October 15th, 2007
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I can count our panel at the conference as a success, I think. There were no fisticuffs between panel members or the audience, even though the topic turned to adoption language and ethical parties (always hot button topics) a few times. For the most part, people were listening and sharing (and laughing with one another, not at one another!). Even my Husband was vastly interested in what was being shared and we had a great talk over coffee afterwards. (Coffee! Without a two year old saying, “Hot! Hot!” It was an adult day out. Shocking!)

I was the last of four to speak. Even though I went to college for broadcast communications and worked in the field before leaving to stay home with the above mentioned Temperature Gauge, I’m usually more comfortable behind the scenes. I can read a prompter though it’s been awhile. I did all of my reports in a well-spoken manner. But then I worked behind the scenes at our news station. And I think I got a little too comfortable there!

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As the third mom was speaking on Saturday afternoon, my hands began to leak water. Not just sweat; leak water. Yes, it felt that bad. When it was my turn, I got up to speak and, thankfully, still had a voice. I made some (lame attempt at a) joke about going into labor and the presence of my Husband who is a paramedic… and in I jumped!

I read to fast at times. I tripped over some words. I misread one sentence and almost referred to birth mothers as “sometimes people.” (I did fix it by pausing, saying, “No, they’re always people.” And on I went!) But afterwards, even as I read through the final paragraph, I felt some calm wash over me. Then we had to begin the question and answer session. More sweating.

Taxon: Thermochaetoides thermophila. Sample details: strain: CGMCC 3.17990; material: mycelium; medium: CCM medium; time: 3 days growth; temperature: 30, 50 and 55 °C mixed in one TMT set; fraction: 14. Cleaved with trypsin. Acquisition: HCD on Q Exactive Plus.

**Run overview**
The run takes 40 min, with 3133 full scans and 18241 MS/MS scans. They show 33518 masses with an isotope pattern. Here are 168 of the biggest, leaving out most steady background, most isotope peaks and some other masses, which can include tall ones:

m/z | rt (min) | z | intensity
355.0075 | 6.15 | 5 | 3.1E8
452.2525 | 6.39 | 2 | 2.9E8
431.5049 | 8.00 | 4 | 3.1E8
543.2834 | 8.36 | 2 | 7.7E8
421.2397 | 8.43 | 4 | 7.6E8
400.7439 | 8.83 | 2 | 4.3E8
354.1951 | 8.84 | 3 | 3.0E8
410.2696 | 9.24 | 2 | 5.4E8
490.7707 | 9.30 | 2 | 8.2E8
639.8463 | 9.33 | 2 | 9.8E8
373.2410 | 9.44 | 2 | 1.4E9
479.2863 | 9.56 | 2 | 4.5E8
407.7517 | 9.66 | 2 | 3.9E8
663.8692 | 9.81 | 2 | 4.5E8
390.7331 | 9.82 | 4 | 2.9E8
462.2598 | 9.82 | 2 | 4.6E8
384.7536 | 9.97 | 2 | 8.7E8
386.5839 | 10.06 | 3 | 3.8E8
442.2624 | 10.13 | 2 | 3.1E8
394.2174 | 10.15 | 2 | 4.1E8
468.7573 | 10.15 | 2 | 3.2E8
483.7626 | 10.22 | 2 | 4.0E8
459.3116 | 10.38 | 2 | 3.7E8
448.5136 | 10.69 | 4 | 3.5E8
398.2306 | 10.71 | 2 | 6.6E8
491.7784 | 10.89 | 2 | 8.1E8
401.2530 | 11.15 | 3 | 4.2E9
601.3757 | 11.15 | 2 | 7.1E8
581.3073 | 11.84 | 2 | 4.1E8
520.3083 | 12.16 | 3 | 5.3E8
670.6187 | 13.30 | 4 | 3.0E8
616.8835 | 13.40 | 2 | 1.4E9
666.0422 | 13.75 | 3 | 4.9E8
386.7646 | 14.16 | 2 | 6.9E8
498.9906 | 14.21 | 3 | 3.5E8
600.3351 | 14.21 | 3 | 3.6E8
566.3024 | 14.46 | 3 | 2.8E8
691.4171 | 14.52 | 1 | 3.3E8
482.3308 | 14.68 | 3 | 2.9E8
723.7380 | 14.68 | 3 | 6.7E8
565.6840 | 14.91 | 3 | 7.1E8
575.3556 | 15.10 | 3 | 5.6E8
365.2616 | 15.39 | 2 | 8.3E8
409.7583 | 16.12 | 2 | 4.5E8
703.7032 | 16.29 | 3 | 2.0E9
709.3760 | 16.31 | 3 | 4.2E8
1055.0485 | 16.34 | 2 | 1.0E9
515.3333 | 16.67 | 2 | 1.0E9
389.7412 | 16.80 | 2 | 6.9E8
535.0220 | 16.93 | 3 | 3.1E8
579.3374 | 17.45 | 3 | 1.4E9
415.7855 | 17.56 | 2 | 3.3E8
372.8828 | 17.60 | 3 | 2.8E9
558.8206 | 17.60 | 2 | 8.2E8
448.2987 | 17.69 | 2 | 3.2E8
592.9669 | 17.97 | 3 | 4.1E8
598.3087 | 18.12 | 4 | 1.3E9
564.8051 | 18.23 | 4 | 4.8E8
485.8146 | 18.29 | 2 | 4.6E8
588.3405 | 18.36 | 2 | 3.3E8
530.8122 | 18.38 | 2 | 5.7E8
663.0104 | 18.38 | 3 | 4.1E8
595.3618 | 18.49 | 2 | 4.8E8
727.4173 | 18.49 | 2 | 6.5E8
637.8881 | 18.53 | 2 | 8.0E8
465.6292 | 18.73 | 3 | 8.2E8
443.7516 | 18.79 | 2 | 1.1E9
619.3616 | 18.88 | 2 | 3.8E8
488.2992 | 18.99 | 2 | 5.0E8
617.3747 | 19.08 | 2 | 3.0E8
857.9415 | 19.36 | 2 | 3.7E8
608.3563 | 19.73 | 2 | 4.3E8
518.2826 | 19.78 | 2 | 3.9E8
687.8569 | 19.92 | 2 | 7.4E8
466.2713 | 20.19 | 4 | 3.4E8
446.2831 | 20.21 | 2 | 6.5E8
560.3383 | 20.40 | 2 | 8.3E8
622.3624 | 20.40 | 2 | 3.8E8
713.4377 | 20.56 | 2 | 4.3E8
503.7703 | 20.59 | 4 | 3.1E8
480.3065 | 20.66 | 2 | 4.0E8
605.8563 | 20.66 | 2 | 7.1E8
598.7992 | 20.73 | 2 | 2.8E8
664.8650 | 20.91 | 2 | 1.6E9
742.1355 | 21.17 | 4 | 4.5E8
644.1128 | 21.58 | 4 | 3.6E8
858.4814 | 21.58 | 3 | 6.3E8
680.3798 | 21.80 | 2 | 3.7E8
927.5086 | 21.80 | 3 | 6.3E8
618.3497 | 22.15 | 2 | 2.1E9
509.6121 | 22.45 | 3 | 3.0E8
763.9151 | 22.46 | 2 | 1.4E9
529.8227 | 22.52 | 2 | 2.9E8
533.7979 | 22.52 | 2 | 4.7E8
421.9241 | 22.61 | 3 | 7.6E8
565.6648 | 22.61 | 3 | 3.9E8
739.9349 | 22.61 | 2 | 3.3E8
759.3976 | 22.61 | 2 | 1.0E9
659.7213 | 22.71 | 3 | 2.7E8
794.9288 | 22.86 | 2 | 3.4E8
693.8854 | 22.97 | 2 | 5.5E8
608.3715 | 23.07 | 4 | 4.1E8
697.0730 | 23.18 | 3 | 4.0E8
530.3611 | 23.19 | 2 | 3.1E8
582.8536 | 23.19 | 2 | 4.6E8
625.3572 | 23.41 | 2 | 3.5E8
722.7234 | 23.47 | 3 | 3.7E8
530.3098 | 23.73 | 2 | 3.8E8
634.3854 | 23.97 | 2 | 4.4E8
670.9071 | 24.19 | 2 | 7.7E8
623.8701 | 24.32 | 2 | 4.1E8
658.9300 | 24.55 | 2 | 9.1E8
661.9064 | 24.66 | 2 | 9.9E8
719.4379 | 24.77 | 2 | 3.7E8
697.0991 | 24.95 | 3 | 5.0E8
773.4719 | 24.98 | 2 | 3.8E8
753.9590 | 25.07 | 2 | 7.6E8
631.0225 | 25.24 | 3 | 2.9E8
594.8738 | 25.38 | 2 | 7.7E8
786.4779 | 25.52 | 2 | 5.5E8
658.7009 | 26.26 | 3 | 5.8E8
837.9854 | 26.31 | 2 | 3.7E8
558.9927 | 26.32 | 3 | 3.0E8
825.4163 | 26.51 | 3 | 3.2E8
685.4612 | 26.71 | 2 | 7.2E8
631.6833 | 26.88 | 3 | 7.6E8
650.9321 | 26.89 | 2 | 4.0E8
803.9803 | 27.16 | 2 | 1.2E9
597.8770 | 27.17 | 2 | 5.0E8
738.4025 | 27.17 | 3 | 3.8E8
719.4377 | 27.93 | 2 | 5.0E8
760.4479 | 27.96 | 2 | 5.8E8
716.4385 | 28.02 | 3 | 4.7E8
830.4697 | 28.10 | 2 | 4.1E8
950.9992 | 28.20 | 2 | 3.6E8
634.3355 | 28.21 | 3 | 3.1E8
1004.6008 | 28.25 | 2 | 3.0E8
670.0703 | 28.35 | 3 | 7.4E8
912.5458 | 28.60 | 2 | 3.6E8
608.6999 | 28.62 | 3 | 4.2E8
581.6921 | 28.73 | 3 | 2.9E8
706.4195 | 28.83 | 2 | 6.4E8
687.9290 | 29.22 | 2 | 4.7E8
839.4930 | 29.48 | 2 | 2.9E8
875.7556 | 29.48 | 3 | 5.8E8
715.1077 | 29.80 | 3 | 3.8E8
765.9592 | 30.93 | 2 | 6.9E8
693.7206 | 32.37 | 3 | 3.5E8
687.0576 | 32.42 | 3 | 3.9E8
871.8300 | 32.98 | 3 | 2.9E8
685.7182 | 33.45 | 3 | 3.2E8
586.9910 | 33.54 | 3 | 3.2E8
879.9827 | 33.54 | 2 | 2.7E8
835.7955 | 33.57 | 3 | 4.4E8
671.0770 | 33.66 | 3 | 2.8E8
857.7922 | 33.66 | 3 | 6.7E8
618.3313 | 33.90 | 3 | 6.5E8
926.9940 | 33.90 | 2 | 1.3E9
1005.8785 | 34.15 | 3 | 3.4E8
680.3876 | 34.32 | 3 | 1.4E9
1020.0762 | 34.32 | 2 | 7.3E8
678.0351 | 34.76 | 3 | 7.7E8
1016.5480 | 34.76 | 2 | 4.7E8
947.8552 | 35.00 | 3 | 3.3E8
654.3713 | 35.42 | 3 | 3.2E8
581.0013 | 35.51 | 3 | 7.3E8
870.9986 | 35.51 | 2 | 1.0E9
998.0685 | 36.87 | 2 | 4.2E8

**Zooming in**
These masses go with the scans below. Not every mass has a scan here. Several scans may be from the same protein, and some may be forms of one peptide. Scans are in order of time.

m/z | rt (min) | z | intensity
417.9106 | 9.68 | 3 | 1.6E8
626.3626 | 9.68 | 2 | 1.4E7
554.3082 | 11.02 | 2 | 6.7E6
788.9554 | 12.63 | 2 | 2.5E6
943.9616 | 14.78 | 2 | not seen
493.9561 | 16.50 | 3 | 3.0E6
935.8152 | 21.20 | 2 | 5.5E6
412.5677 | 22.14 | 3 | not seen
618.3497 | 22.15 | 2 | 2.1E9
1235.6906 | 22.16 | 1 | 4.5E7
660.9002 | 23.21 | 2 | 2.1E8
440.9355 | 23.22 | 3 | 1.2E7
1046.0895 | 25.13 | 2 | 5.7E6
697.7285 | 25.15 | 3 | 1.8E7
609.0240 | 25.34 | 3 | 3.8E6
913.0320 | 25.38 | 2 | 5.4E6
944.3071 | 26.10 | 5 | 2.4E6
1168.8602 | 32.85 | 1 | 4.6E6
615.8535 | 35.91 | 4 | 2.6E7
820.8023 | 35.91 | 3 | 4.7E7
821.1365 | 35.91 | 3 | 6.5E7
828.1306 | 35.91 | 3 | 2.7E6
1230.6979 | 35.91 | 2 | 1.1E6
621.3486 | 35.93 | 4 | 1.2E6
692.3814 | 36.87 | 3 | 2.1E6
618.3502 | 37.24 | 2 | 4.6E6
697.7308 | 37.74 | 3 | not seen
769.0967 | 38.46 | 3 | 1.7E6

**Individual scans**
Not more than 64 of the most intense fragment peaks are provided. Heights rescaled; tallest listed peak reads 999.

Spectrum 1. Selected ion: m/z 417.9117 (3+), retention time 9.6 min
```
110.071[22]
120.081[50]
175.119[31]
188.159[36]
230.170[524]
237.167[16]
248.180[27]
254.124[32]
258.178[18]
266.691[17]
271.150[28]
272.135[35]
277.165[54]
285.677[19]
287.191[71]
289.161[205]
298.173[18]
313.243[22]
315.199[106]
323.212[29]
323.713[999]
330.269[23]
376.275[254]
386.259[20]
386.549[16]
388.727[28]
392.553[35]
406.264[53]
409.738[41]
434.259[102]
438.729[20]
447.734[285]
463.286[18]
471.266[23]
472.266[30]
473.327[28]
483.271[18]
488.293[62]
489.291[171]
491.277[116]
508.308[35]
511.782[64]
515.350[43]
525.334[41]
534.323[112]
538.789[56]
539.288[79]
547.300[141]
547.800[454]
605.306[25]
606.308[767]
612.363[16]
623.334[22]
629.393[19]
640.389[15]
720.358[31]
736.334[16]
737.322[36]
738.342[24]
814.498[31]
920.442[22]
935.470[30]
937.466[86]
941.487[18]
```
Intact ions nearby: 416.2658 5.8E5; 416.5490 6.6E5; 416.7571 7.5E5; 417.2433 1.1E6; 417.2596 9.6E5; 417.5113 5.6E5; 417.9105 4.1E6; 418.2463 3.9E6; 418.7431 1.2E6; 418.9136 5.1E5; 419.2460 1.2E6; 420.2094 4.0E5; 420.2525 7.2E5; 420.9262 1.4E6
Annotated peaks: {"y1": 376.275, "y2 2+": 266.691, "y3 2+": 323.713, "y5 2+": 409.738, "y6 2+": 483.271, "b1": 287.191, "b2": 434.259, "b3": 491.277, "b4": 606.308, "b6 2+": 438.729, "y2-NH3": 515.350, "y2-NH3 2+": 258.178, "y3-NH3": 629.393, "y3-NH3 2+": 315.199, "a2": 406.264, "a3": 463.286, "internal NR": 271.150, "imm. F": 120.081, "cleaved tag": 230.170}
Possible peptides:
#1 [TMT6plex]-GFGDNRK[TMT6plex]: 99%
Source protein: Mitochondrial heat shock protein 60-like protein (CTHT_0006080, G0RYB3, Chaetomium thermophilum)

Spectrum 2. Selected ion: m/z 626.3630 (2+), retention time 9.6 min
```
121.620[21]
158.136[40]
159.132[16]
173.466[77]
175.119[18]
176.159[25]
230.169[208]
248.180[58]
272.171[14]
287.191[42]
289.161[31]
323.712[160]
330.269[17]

We had asked, prior to starting, if there were any bloggers in the room. Very few had raised their hands. However, during the first part of the presentation, more and more had quietly filed into the room, filling it up with a decent amount of people. As the discussion started, we found that we had quite a few bloggers (and uber-interesting ones at that) and, much to my calming pleasure, some birth mothers as well! As the conversation began and flowed from one topic to the other, I felt more at ease.

No one came up to me and said anything nasty. In fact, one blessed soul actually said something along the lines of, “It’s nice to see the birth mother voice represented here.” I could have gotten up and hugged that lady.

One birth mother and one man (with an unstated attachment to adoption) questioned the panel’s use of first mother even though we had used the terms birth and first interchangeably in our presentations. We tried to explain its use and some of the reasoning behind it. The explanations were somehow getting lost in translation. So, we then talked about that one post that got everyone’s feathers in a ruffle when I said that birth parents, individually or on the whole, should be able to choose their own titles. They agreed; choosing your own titles made the most sense of all.

In all, it was a great experience. I learned a lot from the other mothers on my co-panel. I learned a lot from the questions and statements given by our audience. I met some vastly interesting people. On a personal level, I got to eat at my favorite non-fancy restaurant (Primanti Brothers, anyone?), visit the university where past family has attended and where my brother is currently attending and spend a day with my Husband as he supported one of my passions. I proved to myself that I could still speak in front of a group of people, anxiety be darned. And people proved to me that they don’t always verbalize their inappropriate thoughts into nasty comments! (Unlike on the internet!)

I may have to go out into the real world more often! Maybe.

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For more, read:

1. Public Speaking on Adoption Issues.

2. Comments When You’re Pregnant & A Birth Mother.

3. Call For Birth Mom Bloggers! HELP!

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Photo Credit.

4 Responses to “I Made It! Speaking Engagement: OVER!”

  1. roni says:

    I’m glad to hear all went well and that you had a good time!
    We all knew you could do it! :)

  2. Deb Donatti says:

    Sounds like you did great!

    You know you need to write a BOOK. How many others, afraid of the internet scuffles, and unable to attend the conferences, really NEED to hear what you have to say?
    When you DO, I want the first, autographed copy, ok?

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